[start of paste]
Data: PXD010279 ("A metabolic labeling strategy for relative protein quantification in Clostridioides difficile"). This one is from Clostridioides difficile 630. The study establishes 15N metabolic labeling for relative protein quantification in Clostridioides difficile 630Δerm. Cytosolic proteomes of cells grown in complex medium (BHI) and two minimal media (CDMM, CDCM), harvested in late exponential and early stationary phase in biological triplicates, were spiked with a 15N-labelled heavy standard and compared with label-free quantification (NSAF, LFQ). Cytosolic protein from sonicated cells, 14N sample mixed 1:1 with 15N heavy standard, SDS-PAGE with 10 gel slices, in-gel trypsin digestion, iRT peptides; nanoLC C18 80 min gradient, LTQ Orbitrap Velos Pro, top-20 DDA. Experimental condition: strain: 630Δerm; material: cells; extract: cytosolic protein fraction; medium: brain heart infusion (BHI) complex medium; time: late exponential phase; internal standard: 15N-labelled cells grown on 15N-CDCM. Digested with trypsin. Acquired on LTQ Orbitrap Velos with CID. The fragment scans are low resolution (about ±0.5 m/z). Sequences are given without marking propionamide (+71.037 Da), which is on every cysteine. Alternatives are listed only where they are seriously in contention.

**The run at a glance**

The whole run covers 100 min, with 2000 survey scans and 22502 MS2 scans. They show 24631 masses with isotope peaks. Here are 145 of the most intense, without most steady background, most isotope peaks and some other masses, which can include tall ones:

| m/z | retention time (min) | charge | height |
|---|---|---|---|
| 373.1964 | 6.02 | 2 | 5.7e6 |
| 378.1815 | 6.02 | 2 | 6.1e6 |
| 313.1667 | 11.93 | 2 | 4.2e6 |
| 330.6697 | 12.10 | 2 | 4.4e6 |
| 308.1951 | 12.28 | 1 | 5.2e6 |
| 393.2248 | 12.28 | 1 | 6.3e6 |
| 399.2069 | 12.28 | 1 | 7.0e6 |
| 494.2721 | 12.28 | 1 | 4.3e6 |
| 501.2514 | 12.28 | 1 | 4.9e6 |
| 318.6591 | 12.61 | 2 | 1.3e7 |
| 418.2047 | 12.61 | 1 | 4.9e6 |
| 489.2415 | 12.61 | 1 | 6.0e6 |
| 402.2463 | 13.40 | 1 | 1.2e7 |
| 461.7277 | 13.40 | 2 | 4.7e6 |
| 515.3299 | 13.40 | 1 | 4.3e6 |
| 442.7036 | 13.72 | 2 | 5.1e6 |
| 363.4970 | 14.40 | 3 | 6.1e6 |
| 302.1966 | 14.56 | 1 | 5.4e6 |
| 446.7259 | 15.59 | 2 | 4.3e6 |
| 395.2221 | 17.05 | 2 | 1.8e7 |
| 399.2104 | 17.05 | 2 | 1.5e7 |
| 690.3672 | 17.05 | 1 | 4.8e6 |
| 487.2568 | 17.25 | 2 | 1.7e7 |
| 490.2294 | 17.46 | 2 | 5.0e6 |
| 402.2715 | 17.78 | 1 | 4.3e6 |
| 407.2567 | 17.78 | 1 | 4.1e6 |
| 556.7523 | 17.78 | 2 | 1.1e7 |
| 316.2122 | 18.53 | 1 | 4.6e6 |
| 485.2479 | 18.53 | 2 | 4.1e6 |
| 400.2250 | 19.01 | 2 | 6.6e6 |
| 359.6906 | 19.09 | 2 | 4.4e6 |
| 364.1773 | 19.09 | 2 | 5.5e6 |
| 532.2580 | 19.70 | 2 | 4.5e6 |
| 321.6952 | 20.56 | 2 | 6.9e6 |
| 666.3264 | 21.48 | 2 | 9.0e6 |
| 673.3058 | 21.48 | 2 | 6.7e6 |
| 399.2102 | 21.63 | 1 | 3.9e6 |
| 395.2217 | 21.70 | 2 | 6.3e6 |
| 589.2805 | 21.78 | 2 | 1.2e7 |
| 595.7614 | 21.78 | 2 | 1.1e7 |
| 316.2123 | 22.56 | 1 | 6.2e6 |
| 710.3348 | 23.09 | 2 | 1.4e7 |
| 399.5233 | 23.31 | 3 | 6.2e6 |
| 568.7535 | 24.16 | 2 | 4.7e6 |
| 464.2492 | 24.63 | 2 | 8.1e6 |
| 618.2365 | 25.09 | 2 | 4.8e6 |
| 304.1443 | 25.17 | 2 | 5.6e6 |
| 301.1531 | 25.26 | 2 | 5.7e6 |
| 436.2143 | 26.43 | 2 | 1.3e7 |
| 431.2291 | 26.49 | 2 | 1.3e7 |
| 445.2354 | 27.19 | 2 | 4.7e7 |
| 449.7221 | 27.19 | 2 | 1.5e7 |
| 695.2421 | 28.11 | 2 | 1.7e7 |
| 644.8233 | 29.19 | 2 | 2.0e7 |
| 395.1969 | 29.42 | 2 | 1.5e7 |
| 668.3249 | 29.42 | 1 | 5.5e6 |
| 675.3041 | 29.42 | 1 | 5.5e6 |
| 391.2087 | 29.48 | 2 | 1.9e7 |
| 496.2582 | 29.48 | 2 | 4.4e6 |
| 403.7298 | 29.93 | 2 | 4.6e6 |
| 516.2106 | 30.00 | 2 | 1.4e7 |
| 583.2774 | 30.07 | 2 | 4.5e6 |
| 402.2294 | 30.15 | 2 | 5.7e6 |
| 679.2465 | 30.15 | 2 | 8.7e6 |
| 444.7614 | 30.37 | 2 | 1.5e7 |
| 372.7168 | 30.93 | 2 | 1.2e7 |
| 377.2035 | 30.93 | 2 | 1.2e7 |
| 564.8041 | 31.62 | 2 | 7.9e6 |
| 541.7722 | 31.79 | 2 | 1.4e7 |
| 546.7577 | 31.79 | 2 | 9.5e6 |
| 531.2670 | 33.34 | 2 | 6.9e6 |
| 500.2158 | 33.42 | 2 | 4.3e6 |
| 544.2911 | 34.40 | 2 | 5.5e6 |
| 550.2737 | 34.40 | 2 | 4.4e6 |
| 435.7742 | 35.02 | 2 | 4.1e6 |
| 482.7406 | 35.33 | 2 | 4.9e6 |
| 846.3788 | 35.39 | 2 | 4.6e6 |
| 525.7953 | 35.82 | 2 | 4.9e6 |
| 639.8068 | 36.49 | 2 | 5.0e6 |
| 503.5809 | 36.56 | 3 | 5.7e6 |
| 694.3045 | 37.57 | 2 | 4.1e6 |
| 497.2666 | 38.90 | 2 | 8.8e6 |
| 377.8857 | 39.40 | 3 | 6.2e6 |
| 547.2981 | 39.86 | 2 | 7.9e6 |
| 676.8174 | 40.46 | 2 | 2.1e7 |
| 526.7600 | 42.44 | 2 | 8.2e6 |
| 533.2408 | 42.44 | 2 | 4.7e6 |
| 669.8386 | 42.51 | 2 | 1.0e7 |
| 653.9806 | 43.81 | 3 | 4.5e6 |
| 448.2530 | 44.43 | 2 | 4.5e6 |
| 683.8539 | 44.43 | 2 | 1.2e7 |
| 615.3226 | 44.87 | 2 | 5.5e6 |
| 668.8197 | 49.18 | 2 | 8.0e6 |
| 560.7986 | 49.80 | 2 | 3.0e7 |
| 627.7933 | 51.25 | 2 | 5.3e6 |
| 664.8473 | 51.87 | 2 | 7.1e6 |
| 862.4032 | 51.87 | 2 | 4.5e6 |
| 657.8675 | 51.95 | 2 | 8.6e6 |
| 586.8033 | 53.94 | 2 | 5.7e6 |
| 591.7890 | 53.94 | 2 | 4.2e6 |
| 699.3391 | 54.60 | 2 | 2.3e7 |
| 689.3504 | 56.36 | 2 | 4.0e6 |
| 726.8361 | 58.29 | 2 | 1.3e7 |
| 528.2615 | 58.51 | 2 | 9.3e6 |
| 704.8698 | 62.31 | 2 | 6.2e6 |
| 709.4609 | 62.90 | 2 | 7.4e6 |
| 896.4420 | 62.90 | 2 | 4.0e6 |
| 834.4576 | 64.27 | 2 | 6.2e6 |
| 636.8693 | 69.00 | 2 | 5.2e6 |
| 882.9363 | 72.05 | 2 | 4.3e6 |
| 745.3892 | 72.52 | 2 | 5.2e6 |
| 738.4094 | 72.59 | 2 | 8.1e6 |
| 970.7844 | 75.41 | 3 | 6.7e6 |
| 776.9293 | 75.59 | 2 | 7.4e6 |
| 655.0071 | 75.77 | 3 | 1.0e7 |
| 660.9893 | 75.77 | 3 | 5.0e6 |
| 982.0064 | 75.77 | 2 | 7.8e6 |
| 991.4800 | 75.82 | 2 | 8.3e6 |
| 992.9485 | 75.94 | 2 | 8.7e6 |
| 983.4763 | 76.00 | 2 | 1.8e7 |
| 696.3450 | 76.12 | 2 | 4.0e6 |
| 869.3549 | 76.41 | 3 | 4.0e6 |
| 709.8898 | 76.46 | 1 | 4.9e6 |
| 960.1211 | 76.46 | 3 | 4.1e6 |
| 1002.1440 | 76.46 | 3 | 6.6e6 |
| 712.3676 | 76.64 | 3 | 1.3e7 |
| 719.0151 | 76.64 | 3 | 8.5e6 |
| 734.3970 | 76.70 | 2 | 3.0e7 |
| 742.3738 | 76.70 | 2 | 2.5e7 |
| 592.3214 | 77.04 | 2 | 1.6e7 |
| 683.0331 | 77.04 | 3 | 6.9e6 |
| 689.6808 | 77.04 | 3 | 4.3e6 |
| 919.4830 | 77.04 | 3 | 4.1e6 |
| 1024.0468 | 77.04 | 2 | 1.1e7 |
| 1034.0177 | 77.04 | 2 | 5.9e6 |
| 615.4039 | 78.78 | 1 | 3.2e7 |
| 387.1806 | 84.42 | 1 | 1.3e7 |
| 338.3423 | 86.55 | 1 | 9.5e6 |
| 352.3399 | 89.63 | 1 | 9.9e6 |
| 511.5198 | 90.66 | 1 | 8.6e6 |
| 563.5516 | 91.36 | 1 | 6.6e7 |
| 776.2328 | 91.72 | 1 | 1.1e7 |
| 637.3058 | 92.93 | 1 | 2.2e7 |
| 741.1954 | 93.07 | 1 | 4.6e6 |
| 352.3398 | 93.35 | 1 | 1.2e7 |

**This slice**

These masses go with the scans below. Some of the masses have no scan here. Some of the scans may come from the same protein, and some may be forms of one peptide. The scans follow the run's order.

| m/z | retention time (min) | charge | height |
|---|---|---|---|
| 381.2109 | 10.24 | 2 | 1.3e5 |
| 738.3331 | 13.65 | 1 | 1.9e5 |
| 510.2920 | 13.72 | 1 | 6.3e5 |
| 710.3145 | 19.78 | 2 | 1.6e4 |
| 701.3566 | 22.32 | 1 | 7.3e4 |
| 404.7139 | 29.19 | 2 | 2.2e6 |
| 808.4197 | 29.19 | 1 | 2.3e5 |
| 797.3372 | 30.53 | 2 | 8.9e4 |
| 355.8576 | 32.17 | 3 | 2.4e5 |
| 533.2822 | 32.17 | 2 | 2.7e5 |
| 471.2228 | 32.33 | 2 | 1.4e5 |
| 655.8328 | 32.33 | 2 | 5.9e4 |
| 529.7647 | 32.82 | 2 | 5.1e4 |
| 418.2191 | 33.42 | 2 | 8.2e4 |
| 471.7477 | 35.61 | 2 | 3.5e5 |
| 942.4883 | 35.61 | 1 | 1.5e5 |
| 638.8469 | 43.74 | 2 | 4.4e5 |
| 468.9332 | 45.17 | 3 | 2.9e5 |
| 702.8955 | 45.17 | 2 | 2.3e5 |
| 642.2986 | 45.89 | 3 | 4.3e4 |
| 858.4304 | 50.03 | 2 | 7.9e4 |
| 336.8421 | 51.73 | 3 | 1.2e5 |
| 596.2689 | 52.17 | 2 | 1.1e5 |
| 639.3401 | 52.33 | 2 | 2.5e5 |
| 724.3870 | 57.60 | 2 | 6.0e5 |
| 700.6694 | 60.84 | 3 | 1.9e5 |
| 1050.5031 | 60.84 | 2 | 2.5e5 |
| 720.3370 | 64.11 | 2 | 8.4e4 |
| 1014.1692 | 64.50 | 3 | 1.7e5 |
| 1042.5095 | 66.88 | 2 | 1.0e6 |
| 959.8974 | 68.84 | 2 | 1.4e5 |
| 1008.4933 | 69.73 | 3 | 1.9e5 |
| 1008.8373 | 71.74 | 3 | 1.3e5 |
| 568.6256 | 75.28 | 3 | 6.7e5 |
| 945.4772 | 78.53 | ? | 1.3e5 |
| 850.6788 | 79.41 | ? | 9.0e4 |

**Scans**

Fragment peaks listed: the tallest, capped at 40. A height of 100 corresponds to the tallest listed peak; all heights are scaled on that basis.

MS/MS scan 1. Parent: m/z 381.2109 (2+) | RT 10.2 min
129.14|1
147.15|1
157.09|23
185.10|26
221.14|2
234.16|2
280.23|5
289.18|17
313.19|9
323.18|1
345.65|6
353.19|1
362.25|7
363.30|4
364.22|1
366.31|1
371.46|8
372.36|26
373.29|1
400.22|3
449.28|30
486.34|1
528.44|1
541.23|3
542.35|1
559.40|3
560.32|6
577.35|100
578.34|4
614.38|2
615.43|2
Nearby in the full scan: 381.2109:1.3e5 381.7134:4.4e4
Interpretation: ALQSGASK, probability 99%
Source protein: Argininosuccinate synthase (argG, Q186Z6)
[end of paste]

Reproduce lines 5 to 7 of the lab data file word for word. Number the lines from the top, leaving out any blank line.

|---|---|---|---|
| 373.1964 | 6.02 | 2 | 5.7e6 |
| 378.1815 | 6.02 | 2 | 6.1e6 |